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Long and Winding Road

Sam Riley, Kristen Stewart and Garrett Hedlund in On the Road

Long atop the list of the best unfilmed novels, Jack Kerouac’s totemic Beat text On the Road has, after 55 years, made it to the big screen, directed by Walter Salles and with a cast led by Sam Riley, Garrett Hedlund, Kristen Stewart and Kirsten Dunst.

The film’s executive producer, Francis Ford Coppola, originally optioned the book in 1980 and had previously hired such writers as Russell Banks and Michael Herr to adapt it. In 2004, he saw Salles’ biopic about the young Che Guevara, The Motorcycle Diaries — a period road movie about idealistic, politicized young men — and recruited the Brazilian director to crack the Kerouac conundrum.

Salles agreed to take the job on the condition that he also could make a documentary about Kerouac and his Beat cohorts Neal Cassady, Allen Ginsberg and William S. Burroughs, who appear as principal characters Dean Moriarty, Carlo Marx and Old Bull Lee, respectively, in On the Road. The documentary involved four or five years of Salles, as he puts it, intermittently “crisscrossing America in search of the path that Kerouac took in writing the book, meeting the characters in the book who are still alive. And also the poets of that generation, like Lawrence Ferlinghetti, Diane di Prima, Michael McClure, Amiri Baraka, Gary Snyder, who were also very generous and mapped the social and cultural background of the period.”

A pivotal moment occurred when John Sampas, Kerouac’s brother-in-law, offered to show Salles a copy of the “scroll” version of On the Road. (Kerouac wrote the book in marathon benzedrine sessions, sticking numerous sheets of paper together to form a 120-foot scroll he looped into his typewriter, meaning he could type continuously without interruption.) Access to the significantly rawer and more sexually explicit scroll version of On the Road gave Salles and José Rivera — The Motorcycle Diaries writer brought on board to pen the script — a whole new perspective on the text and what Salles calls “the leitmotif of the adaptation.”

As Rivera notes, the scroll version “begins with the line, ‘I first met Dean shortly after my father died,’ whereas the book begins with, ‘I met Dean shortly after my divorce.’ It became very clear to us that the death of the father was a key element in terms of the emotional journey that both of the young men will take, one with a deceased father and one with a missing father.” This focus on absent fathers lead them to examine questions such as “What is fatherhood? How does the road become your father? When do your friends become your father? And, when do you, as an artist, as Sal Paradise [Kerouac’s alter ego] does at the end of the book, become the father of something like a novel?”

When asked what the riddle of the book was that so many other screenwriters were unable to solve, Rivera laughs and says, “It’s hard to say. I don’t know what they were wrestling with, so that’s a tough one. You’d have to ask them. [Walter and I] entered the book with this idea that the road is a teacher. The road is a gateway to maturity, to higher consciousness, to social idealism. We’ve traveled extensively, and we understood instinctively that this was the story we wanted to tell.”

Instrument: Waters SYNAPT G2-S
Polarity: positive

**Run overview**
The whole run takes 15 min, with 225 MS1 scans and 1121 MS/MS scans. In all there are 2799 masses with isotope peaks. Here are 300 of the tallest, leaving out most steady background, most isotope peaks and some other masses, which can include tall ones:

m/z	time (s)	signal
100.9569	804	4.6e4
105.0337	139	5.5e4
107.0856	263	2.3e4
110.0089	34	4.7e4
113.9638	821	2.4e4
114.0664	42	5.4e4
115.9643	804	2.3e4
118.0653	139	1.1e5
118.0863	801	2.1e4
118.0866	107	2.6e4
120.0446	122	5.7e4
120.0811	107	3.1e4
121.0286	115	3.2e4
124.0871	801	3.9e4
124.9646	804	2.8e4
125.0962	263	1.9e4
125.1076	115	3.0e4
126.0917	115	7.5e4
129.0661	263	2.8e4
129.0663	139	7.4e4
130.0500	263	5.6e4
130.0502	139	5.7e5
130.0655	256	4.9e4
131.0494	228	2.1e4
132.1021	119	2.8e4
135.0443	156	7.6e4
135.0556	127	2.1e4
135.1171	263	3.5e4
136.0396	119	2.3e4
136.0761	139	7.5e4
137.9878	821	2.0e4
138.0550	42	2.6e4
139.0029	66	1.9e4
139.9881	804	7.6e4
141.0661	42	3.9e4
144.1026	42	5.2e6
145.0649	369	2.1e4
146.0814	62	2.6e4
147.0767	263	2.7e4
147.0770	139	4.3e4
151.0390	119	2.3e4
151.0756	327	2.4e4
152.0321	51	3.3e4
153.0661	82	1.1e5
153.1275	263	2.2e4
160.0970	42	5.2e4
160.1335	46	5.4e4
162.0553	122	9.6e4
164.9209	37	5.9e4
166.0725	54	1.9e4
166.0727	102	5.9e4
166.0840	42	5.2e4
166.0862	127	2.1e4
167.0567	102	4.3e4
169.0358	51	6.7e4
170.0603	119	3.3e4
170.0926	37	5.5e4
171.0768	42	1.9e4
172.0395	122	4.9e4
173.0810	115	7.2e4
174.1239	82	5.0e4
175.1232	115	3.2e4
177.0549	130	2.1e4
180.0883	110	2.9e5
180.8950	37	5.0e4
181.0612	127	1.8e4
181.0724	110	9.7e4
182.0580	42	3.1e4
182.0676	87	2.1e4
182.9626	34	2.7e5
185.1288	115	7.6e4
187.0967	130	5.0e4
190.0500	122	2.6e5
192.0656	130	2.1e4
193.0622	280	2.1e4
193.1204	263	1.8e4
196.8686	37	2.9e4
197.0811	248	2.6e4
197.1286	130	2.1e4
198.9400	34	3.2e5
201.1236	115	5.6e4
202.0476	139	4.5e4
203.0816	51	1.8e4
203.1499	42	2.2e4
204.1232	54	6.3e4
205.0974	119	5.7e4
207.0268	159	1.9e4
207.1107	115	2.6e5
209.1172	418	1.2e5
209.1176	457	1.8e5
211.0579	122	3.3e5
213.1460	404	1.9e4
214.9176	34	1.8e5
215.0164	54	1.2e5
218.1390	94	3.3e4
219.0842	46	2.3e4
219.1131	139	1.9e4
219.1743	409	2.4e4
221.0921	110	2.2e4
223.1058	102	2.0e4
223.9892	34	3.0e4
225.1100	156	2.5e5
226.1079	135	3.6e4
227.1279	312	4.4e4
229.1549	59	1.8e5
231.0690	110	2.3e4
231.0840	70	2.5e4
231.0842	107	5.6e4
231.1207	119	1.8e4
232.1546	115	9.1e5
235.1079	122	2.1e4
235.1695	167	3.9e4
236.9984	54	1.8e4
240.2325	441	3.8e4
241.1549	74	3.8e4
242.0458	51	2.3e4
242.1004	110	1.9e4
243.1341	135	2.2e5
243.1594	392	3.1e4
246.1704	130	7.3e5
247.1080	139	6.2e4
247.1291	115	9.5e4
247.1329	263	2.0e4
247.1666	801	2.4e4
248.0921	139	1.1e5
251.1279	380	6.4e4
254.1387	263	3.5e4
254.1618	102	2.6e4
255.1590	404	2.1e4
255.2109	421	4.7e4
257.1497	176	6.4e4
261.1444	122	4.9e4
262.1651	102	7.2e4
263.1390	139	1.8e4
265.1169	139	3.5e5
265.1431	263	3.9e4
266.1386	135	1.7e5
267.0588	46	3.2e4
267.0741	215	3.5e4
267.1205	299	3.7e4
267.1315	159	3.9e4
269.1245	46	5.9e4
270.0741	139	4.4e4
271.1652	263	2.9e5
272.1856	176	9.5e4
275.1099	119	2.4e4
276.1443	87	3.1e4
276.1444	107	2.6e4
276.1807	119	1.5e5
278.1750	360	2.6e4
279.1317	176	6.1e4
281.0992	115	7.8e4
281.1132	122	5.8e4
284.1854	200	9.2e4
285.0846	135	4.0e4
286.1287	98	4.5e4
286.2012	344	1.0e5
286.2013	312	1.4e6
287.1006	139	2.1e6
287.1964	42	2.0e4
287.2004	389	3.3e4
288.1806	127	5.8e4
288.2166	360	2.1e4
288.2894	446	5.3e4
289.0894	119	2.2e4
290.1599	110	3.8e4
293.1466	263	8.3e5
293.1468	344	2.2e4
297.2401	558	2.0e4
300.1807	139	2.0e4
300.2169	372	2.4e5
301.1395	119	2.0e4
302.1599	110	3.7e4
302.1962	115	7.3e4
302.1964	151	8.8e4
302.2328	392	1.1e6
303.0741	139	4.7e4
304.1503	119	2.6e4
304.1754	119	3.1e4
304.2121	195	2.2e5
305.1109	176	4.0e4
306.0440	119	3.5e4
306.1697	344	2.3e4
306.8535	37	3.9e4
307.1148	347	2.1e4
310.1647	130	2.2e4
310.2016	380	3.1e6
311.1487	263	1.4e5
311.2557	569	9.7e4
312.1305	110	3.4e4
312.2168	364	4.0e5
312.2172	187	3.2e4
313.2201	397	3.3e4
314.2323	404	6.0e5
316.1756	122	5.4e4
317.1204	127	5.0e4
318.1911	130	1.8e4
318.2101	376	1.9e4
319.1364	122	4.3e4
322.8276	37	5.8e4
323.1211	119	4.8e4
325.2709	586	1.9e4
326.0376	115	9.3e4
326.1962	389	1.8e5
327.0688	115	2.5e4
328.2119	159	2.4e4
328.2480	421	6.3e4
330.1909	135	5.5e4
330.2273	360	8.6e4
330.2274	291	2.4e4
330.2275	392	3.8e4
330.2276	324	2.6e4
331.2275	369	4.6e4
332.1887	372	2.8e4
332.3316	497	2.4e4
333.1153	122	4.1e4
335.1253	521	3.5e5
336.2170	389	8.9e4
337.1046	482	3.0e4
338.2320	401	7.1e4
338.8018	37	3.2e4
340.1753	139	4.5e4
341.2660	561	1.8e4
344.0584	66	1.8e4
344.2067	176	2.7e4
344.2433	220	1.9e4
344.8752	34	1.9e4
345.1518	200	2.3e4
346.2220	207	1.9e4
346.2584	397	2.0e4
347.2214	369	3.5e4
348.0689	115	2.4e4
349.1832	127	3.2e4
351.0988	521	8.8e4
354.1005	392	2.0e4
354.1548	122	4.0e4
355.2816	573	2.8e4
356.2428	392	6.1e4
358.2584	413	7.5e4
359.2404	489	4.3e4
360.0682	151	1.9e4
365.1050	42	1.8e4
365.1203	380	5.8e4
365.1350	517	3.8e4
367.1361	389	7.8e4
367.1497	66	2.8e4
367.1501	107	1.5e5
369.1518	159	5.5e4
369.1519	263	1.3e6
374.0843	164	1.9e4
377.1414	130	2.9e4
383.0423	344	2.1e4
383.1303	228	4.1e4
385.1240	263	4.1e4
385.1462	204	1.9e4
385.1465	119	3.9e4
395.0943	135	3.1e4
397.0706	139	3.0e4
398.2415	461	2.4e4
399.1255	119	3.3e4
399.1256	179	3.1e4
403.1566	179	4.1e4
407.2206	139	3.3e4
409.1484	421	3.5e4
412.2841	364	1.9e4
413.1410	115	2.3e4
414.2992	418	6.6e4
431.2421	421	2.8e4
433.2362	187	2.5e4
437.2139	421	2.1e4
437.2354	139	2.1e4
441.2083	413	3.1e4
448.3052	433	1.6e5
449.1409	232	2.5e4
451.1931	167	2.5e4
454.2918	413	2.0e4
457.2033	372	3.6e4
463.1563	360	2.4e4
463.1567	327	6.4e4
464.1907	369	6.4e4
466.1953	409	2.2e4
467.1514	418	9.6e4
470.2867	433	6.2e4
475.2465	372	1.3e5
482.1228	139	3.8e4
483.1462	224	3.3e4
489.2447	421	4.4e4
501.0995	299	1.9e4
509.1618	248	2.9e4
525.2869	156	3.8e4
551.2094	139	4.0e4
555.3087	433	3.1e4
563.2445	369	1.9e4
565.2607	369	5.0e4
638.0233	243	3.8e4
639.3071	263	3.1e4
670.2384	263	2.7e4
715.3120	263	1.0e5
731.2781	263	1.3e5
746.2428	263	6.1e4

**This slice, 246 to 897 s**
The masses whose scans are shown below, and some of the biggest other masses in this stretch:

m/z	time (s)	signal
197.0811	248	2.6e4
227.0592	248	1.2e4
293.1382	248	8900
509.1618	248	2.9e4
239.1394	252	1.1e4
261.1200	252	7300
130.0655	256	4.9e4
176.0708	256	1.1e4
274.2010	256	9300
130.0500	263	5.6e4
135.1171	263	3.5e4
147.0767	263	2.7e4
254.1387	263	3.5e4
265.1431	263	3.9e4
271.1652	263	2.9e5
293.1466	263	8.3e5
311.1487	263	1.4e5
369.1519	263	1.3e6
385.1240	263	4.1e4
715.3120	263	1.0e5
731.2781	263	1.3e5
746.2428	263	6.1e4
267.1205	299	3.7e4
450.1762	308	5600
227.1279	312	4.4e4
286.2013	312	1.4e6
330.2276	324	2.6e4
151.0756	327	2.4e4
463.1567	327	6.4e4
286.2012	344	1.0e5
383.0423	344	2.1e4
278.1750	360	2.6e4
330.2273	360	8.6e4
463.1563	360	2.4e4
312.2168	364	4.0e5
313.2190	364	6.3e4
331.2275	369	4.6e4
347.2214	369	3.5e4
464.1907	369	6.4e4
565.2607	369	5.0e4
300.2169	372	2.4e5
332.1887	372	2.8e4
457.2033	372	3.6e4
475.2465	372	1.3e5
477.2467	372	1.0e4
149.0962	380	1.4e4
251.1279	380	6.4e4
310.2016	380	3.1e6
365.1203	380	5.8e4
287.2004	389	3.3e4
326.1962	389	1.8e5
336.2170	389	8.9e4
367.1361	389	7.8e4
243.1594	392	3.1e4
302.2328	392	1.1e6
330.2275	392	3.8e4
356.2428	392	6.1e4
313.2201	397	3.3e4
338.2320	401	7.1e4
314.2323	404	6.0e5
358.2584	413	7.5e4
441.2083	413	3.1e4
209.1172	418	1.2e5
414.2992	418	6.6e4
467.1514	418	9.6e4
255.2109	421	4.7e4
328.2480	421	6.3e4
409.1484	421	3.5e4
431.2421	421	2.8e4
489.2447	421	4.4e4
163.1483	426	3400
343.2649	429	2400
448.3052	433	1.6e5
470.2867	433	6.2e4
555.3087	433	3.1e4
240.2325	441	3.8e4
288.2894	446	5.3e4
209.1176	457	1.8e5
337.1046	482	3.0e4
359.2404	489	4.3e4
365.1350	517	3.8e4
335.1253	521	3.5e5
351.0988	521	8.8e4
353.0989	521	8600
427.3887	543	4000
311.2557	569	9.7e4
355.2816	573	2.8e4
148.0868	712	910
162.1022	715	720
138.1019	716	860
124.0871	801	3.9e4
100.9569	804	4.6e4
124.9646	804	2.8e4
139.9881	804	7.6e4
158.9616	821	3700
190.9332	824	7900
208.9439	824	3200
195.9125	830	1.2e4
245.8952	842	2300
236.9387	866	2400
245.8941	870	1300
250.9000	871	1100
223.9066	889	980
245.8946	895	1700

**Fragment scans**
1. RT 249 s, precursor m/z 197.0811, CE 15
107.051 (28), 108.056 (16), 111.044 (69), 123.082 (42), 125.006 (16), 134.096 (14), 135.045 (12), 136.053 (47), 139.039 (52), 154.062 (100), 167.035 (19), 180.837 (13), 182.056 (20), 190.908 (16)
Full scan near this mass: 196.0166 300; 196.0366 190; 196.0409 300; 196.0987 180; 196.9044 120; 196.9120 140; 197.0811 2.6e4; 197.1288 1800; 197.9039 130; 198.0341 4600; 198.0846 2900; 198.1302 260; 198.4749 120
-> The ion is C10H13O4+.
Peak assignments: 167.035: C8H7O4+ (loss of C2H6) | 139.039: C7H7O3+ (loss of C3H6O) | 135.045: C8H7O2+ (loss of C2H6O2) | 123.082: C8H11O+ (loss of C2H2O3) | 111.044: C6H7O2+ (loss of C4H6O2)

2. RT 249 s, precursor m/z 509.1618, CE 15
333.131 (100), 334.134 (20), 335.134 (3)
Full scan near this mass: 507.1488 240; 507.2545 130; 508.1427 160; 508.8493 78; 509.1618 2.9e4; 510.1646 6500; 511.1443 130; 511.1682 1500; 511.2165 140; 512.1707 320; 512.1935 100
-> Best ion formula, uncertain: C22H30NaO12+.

Salles and Rivera’s On the Road is a vivid adaptation that feels very true to its source, but does so without being shackled to specificities. “The first rule of any good adaptation is that you have to consider that you are creating a unique work of art, that what you are writing must stand alone as a discrete piece of work with its own rules, its own ethics, its own structure,” says Rivera. “My approach in writing it had a great deal to do with understanding the context in which Kerouac wrote his book, and the kind of emotional and aesthetic ecosystem that surrounded him. In so many ways [the Beats] were social, political, aesthetic revolutionaries, [so I needed] to understand how they fed each other, how one person inspired each other, how they would have sexual liaisons with each other, how they lived together and fought.”

A cast that was highly invested in the project aided Salles and Rivera; Salles held a “Beatnik Boot Camp” in Montreal to ground actors in the world their characters occupied, which many had already dived into deeply. Tom Sturridge, who plays Carlo Marx, drew on stories about Ginsberg’s love affair with Cassady, which were then built into the film, while Viggo Mortensen (himself a published writer) brought extensive research to his portrayal of Old Bull Lee (Burroughs). When asked about a detail that Mortensen added about Lee/Burroughs reading Celine, Kerouac biographer Ann Charters said, “That scene may not be in [On the Road], but it is so faithful to the essence of the book.”

“Because we’re dealing with a piece of literature that was so influenced by jazz and the idea of riffs and solos and elastic structure, you had to allow the possibilities of unrehearsed discovery, things that happened spontaneously,” says Rivera. “And I think the filmmaking was guided by that principle of this jazz world, and the movie needed to have the same feeling.”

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